November 26, 2014

A look back at the Butterball merger

As families gather around their Thanksgiving tables this year, there's a good chance the turkey was produced by the Butterball company. There's a possibility the cook even called the Butterball hotline, which helps guide struggling home chefs conquer the ultimate challenge: roasting a whole turkey without undercooking it, or drying it out. 

In the spirit of the holiday, as the Macy's Thanksgiving Day Parade approaches and Americans brace themselves for uncomfortable chats with their in-laws, we look back at Butterball's merger with Carolina Turkeys, which closed for $325 million in 2006. That year, the two poultry giants merged to become the largest turkey producer in the United States. In this case, Carolina Turkeys acquired Butterball, and quickly assumed its name. 

This is just one example of how brand recognition can be the key to a successful merger. Everyone knows Butterball, and the brand has enmeshed itself inseparably from the Thanksgiving holiday. By providing a high level of customer support and even nostalgia surrounding the holiday tradition, the company counts on the support of customers year-round as the go-to name for buying birds.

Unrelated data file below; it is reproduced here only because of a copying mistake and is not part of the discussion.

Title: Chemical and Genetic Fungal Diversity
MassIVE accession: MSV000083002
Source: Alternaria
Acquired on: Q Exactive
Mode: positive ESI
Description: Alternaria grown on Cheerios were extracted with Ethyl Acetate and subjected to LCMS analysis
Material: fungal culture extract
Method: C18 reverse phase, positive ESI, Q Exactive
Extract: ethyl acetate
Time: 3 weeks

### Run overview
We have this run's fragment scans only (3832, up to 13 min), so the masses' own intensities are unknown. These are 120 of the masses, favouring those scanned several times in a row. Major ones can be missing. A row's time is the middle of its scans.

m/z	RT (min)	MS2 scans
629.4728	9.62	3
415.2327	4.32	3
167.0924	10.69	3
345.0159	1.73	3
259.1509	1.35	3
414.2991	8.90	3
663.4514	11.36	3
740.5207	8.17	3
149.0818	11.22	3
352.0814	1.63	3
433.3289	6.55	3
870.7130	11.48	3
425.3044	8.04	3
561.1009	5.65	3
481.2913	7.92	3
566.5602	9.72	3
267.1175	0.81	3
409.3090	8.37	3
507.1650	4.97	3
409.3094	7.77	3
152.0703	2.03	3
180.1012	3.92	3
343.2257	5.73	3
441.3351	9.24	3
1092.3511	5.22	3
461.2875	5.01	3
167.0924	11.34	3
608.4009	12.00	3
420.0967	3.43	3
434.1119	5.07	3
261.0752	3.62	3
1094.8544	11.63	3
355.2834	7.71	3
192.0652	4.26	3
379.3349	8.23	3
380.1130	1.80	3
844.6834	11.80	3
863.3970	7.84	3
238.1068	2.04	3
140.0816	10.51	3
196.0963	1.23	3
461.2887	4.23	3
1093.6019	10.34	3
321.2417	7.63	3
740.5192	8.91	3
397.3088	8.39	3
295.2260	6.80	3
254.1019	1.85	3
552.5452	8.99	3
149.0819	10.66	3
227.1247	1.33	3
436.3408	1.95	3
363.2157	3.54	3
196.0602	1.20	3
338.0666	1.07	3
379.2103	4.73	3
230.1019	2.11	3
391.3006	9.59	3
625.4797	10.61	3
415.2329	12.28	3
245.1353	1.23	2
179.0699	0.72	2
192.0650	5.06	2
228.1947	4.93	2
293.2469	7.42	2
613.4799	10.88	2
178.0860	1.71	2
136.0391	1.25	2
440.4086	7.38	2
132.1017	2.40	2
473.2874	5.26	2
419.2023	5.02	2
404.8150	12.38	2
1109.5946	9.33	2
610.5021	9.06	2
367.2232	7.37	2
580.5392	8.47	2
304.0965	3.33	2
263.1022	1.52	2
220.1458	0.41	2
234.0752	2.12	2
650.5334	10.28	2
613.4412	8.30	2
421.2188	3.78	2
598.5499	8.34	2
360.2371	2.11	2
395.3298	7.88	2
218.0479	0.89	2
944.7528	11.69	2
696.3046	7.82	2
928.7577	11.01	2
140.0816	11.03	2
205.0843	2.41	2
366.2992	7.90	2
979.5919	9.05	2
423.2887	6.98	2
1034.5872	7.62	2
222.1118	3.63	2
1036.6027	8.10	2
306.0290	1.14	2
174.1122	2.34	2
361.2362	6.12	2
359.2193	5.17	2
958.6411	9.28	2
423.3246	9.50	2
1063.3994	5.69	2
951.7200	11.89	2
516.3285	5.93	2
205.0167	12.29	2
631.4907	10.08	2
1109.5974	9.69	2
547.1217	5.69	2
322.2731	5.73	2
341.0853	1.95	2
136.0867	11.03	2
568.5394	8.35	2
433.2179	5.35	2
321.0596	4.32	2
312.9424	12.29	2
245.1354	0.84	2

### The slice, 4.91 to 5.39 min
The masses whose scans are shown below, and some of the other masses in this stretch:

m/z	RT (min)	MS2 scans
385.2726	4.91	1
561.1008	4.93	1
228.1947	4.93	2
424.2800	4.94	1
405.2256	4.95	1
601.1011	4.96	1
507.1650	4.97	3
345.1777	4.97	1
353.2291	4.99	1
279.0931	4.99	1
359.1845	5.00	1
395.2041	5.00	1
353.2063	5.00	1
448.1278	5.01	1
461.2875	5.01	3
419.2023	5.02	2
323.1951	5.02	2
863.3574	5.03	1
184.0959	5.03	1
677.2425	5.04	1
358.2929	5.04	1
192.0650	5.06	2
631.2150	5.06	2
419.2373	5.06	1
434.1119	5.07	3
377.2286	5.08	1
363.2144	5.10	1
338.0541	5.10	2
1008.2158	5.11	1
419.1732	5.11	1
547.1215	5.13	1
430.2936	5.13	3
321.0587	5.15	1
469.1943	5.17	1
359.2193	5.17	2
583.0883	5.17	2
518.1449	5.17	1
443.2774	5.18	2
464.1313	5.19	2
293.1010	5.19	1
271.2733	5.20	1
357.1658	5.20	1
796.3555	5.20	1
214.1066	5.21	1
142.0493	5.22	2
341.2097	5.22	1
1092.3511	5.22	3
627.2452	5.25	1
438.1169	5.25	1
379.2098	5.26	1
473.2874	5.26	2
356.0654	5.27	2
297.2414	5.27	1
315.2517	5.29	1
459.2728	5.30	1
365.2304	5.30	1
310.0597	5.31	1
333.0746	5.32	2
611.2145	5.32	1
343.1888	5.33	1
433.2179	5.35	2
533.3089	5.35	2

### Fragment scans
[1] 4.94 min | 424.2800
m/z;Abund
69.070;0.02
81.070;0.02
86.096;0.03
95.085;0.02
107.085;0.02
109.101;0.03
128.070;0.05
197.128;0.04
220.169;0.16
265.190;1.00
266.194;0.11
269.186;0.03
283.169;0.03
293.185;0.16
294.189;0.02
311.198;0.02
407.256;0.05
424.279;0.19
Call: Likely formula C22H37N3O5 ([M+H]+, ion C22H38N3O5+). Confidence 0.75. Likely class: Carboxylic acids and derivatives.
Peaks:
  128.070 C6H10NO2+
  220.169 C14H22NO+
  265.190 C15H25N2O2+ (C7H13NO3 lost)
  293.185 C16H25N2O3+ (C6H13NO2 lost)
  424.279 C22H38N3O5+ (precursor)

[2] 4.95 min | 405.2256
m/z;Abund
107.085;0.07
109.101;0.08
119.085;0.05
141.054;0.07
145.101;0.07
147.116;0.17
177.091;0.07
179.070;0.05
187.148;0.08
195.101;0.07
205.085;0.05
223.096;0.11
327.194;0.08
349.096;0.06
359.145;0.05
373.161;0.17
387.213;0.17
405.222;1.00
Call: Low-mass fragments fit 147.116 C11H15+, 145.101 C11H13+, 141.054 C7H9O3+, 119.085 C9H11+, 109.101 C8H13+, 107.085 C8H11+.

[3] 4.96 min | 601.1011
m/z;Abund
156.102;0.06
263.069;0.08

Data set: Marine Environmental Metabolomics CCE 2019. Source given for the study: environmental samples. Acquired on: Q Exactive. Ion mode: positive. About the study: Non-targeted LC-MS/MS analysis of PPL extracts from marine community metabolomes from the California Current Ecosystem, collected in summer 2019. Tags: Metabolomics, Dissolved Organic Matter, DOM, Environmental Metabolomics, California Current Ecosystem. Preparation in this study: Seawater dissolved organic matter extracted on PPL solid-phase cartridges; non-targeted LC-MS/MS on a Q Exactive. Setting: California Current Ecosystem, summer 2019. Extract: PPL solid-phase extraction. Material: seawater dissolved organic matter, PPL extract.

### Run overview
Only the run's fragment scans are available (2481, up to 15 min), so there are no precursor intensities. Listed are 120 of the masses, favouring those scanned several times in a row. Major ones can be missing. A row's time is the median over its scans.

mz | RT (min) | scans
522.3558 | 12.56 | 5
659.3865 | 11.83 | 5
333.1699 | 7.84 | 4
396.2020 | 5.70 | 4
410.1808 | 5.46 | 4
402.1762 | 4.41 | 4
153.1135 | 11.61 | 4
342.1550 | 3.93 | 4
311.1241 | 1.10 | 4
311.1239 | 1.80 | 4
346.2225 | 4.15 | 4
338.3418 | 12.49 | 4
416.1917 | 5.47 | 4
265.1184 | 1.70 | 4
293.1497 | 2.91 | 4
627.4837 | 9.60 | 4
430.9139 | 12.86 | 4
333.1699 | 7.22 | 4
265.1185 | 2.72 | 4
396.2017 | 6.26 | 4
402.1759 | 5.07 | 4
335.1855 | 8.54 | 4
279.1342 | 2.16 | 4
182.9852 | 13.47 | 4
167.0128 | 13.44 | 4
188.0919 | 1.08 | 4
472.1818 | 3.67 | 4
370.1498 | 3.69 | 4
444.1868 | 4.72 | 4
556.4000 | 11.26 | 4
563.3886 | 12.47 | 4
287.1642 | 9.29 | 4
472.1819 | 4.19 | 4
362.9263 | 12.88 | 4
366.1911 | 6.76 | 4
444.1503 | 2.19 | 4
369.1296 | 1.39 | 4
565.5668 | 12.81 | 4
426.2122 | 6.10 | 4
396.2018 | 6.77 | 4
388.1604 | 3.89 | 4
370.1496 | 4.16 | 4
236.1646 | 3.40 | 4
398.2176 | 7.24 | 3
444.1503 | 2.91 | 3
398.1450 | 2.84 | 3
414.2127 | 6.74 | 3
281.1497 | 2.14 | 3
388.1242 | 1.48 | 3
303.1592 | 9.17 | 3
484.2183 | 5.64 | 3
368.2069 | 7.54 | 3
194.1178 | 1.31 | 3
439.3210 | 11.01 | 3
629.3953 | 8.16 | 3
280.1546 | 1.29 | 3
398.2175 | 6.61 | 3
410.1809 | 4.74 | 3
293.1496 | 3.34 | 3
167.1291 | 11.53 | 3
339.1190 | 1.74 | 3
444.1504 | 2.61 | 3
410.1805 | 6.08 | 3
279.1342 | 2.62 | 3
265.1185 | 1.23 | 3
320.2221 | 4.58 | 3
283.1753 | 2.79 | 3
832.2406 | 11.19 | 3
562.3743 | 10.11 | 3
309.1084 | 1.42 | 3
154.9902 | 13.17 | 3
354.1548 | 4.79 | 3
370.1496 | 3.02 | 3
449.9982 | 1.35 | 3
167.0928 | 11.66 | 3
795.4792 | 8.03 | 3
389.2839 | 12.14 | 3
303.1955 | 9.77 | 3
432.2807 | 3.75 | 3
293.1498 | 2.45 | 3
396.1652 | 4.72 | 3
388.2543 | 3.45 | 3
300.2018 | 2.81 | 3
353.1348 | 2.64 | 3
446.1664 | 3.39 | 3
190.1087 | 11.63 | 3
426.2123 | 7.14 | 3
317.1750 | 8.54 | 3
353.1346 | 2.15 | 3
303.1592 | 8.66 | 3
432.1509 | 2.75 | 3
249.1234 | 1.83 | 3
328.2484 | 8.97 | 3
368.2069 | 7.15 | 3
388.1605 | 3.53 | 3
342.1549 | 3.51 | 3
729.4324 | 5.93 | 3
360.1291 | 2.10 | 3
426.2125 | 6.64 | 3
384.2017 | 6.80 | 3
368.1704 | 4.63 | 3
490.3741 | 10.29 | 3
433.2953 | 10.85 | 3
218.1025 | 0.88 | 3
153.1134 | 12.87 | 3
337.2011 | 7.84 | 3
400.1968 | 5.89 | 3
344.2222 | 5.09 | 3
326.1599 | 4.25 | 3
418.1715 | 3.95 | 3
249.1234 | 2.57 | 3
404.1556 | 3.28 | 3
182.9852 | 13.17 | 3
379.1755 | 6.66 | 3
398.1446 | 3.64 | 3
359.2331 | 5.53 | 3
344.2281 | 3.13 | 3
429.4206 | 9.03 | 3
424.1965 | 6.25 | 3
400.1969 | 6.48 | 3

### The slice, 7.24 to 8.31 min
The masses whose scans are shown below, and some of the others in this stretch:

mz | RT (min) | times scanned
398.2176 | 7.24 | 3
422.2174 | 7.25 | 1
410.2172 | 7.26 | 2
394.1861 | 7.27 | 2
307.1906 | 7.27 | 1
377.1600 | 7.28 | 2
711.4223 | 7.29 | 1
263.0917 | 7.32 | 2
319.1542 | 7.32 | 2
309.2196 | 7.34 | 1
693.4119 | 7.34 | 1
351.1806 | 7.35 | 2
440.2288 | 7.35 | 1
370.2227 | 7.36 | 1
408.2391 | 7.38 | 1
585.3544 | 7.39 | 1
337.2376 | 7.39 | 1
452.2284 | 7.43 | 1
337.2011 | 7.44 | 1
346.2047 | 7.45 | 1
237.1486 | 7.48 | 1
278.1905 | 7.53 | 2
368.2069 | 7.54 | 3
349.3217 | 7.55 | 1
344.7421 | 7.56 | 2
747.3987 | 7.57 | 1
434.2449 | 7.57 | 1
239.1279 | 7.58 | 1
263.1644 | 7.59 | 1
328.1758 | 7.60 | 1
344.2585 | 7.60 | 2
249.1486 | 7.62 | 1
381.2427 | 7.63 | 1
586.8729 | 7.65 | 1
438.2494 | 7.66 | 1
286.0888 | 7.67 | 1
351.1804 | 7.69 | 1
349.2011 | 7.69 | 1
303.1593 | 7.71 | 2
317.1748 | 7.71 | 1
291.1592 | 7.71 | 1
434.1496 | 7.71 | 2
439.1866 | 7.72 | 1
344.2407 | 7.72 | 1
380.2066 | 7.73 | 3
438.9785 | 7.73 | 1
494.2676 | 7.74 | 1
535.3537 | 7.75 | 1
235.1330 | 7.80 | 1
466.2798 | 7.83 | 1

"With the purchase of Butterball, we can immediately trim 10 years off the brand-building process and jumpstart our expansion efforts with the world's most revered turkey brand," said Keith Shoemaker, who was named CEO upon closing the merger. Shoemaker later resigned in 2011. "And although Carolina Turkeys will surely benefit from this acquisition, the primary beneficiary is our customer. Now we can offer customers the convenience and cost-savings of purchasing the best turkey brand and best commodity product from one single source."

In total, the merged company was slated to produce 20 percent of all turkey produced in the United States, combining the market shares of two major producers under the umbrella of a single unified brand.